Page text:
Don’t get me wrong, I don’t think gameplay value should ever be sacrificed for realism. The fun and spirit of the game should always trump all other concerns, which is why the improbability of the random-generated levels in Diablo is totally excusable. However, in a pen-and-paper setting like OSRIC, realism is part of the game experience. It contributes heavily to the immersion. So, with this in consideration, I approached my design of the Dilapidated Abbey with both form and function firmly in mind.
Every room has a specific purpose, and each was originally conceived with that idea. The builders of an abbey and the diggers of a catacomb are not going to dig chambers simply to do so. They must have a reason to have been constructed. Why would a dungeon need two torture chambers? Was one not enough for the population? Or do each provide different kinds of torture? This may seem like a nit-picky detail, but it is crucial for giving players something to explore. When each room has purpose, its contents become important and tell an overall story. Why does this room have a few tables and some wicked looking tools? Well, this is where the embalming was done for preservation in the catacombs. Why are there three different catacomb halls? Well, each was used for a different class of devout. Why does the lowest level culminate in a large room? Well, that’s where a very important high priest was buried after a long and beloved rein as head of the church.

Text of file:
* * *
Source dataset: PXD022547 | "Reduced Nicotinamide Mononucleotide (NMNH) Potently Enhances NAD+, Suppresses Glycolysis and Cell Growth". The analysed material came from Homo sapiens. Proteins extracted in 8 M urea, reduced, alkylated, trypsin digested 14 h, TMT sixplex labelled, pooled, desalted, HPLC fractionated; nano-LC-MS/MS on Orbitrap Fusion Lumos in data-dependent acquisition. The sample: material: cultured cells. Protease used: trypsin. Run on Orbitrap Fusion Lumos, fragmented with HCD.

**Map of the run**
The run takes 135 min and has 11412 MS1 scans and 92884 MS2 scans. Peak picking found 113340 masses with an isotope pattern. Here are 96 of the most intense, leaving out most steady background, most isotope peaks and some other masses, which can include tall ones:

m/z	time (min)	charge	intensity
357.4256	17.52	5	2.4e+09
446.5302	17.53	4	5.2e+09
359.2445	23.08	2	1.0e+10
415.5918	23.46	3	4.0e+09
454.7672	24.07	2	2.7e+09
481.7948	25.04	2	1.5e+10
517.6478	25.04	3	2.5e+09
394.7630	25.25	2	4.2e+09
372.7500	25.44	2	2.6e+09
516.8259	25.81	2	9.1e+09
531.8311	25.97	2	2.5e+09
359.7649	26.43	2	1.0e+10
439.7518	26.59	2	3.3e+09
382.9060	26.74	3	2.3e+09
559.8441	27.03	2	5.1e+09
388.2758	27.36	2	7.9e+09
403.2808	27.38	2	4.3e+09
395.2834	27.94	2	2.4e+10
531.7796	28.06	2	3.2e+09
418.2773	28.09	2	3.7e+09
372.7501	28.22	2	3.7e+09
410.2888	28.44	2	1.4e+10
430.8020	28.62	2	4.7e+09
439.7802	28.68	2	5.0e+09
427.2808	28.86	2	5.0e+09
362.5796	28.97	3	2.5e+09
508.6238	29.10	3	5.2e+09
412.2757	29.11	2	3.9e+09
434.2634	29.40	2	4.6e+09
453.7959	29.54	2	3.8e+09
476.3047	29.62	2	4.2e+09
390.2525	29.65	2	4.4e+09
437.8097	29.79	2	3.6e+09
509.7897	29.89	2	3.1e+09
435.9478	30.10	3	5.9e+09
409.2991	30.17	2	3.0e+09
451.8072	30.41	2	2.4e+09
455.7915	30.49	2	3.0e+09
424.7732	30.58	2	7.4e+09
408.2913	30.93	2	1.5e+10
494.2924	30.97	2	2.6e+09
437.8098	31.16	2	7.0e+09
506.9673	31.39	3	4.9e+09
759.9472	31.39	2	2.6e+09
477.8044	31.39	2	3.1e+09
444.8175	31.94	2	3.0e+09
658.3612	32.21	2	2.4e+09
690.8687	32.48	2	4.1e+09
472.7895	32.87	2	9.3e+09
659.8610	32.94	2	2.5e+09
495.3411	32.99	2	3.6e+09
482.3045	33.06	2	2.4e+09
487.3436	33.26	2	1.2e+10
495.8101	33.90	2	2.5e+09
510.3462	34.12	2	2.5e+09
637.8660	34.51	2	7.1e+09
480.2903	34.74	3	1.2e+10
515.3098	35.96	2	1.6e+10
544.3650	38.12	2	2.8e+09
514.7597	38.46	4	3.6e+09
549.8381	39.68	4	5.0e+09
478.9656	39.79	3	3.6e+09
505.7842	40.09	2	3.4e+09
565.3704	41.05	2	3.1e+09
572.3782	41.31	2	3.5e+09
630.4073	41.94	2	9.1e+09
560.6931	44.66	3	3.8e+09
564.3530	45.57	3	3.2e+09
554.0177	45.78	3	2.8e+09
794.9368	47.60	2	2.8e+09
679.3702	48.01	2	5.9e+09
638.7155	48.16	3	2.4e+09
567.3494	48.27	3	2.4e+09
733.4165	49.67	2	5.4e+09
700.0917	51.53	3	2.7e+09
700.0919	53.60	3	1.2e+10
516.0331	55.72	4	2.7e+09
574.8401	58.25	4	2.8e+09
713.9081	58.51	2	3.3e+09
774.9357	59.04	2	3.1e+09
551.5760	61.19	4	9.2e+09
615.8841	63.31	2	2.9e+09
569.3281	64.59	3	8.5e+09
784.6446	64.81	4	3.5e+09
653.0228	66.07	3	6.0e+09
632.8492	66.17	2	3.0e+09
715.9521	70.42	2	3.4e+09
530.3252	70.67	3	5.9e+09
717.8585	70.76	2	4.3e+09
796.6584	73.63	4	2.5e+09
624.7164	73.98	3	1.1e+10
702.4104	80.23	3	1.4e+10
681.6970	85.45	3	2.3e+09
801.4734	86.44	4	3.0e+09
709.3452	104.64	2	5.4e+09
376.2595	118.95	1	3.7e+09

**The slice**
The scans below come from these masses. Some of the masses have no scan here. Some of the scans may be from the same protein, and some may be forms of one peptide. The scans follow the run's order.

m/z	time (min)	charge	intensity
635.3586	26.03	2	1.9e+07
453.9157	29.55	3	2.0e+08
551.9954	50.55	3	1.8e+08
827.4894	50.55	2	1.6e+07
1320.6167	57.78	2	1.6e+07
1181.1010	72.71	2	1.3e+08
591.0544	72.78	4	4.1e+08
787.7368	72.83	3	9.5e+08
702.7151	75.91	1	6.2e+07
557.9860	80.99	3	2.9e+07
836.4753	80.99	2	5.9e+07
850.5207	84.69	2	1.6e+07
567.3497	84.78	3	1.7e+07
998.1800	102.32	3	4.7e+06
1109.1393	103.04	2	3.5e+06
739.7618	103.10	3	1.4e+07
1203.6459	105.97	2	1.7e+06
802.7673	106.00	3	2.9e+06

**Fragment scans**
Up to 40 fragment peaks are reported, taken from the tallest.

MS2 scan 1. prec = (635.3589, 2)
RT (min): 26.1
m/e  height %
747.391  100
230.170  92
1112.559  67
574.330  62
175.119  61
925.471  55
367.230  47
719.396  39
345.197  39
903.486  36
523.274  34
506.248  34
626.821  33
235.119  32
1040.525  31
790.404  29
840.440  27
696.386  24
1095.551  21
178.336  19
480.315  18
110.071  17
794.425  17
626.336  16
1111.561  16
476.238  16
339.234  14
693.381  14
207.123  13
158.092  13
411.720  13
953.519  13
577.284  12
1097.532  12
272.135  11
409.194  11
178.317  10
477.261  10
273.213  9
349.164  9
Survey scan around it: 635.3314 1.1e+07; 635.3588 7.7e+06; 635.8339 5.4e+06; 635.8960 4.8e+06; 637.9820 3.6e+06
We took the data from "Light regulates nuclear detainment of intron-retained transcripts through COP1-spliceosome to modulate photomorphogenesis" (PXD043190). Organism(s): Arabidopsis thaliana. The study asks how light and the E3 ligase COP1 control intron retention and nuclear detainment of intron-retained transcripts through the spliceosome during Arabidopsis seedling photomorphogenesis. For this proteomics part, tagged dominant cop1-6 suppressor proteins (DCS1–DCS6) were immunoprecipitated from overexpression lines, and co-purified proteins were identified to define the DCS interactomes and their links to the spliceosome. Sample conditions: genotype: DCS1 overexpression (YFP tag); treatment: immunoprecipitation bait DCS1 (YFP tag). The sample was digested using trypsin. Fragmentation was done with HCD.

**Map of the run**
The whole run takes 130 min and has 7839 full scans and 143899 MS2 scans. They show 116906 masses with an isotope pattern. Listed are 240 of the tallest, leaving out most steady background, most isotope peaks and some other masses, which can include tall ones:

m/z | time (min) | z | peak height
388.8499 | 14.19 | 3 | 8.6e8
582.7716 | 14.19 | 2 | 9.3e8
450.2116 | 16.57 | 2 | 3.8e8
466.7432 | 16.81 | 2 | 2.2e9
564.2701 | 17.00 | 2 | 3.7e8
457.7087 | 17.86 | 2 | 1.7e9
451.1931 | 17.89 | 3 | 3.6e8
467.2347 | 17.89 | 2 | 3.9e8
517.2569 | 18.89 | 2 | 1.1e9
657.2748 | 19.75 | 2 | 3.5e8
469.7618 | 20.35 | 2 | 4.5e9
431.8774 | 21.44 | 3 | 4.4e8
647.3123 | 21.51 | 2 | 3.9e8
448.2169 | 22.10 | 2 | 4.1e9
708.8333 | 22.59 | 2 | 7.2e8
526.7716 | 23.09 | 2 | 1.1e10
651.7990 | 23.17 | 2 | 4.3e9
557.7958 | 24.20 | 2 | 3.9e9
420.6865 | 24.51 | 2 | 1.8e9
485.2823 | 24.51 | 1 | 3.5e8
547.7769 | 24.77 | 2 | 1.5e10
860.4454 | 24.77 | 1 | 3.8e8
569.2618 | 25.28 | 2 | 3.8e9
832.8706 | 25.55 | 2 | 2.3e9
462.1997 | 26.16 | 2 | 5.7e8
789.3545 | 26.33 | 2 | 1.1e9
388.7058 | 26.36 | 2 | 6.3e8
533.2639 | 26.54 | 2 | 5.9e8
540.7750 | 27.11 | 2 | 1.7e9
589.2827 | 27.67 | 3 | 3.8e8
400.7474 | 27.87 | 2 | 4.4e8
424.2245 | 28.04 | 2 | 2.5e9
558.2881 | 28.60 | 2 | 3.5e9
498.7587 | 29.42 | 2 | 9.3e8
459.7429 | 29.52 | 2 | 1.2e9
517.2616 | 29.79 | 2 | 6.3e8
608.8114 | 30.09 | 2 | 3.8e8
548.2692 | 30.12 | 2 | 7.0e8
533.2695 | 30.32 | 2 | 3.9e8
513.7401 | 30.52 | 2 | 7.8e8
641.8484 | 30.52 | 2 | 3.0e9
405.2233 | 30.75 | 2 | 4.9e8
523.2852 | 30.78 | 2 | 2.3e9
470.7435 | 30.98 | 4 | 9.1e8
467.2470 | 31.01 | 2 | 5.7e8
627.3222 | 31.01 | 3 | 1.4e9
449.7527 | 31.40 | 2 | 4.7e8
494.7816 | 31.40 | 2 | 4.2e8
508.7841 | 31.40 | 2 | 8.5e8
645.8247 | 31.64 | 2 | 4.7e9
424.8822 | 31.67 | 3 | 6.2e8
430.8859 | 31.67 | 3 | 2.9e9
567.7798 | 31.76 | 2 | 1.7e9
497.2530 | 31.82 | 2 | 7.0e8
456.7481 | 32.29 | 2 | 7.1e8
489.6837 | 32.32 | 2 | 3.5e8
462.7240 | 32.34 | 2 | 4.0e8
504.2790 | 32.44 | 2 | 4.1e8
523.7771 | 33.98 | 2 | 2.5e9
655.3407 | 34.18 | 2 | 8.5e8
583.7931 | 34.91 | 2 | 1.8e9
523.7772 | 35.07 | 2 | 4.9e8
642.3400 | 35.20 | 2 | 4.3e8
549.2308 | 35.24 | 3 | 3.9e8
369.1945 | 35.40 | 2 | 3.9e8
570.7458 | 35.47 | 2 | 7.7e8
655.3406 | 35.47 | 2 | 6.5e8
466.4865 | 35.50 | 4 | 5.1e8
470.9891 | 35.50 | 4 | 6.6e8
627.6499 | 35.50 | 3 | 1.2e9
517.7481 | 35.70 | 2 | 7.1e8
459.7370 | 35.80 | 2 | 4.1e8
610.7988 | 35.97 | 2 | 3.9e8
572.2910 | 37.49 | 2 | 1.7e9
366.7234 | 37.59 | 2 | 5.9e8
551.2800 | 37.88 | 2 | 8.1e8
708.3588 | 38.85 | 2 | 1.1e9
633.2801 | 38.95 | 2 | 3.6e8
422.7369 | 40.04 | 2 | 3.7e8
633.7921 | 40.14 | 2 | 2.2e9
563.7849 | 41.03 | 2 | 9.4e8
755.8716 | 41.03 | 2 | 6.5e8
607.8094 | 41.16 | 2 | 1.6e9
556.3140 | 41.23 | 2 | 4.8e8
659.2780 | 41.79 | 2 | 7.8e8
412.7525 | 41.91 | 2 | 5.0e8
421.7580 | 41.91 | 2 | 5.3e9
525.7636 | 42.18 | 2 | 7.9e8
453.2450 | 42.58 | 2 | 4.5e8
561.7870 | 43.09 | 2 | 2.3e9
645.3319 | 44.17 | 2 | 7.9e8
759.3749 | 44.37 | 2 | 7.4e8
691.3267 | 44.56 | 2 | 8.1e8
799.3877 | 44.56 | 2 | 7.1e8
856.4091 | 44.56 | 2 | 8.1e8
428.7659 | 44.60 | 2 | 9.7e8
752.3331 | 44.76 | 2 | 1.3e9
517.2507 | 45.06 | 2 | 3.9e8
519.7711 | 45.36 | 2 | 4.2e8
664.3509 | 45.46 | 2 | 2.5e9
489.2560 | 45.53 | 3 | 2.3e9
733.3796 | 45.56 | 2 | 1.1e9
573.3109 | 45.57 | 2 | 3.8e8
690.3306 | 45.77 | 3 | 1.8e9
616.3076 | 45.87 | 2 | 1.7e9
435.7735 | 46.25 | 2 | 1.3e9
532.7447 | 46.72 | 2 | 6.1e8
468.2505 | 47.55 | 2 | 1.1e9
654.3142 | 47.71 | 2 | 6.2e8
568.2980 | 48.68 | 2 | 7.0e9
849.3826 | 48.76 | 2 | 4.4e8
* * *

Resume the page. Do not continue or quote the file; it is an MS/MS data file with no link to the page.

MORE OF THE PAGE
It may seem counter intuitive, but designing a dungeon this way actually means less work for the DM. Instead of randomly furnishing a dozen rooms in accordance with inspiration or random tables, the DM just needs to know the purpose of a room to know, immediately, what’s inside it. I know that the offering room is filled with a small altar and scattered offerings to the deceased. I didn’t have to write that down because that’s just what an offering room has in it. I don’t have to write down that a pre-burial chamber has a small lectern and an area for a priest to read a blessing on a body because that’s exactly what it is and what it will always be. When the players reach that room, I just describe it. Easy peasy.
Of course, a good DM still wants to maximize the excitement and adventure of the dungeon. The entering and clearing of the catacombs wasn’t the party’s goal, so I had to make it necessary in some other way. Obviously, the cemetery is easily accessible from the main Chapel, so I closed off that passage with a cave-in. This forces the party to find a secondary route, which happens to go through the catacombs. How convenient. After that, it’s just a matter of enticing the party with little tidbits. There’s no reason they had to go into the High Anton’s burial chamber, but there was light coming from around the door in an otherwise pitch-dark set of rooms, and no party can resist that. Was there an encounter in every room? No, but the apparent scarcity of populated rooms makes the exploration that much more tense.
The take home message is this: when constructing a dungeon, approach it the same way as a world. Give the players something to explore. Give it a backstory, even if it’s only implied. Give it life.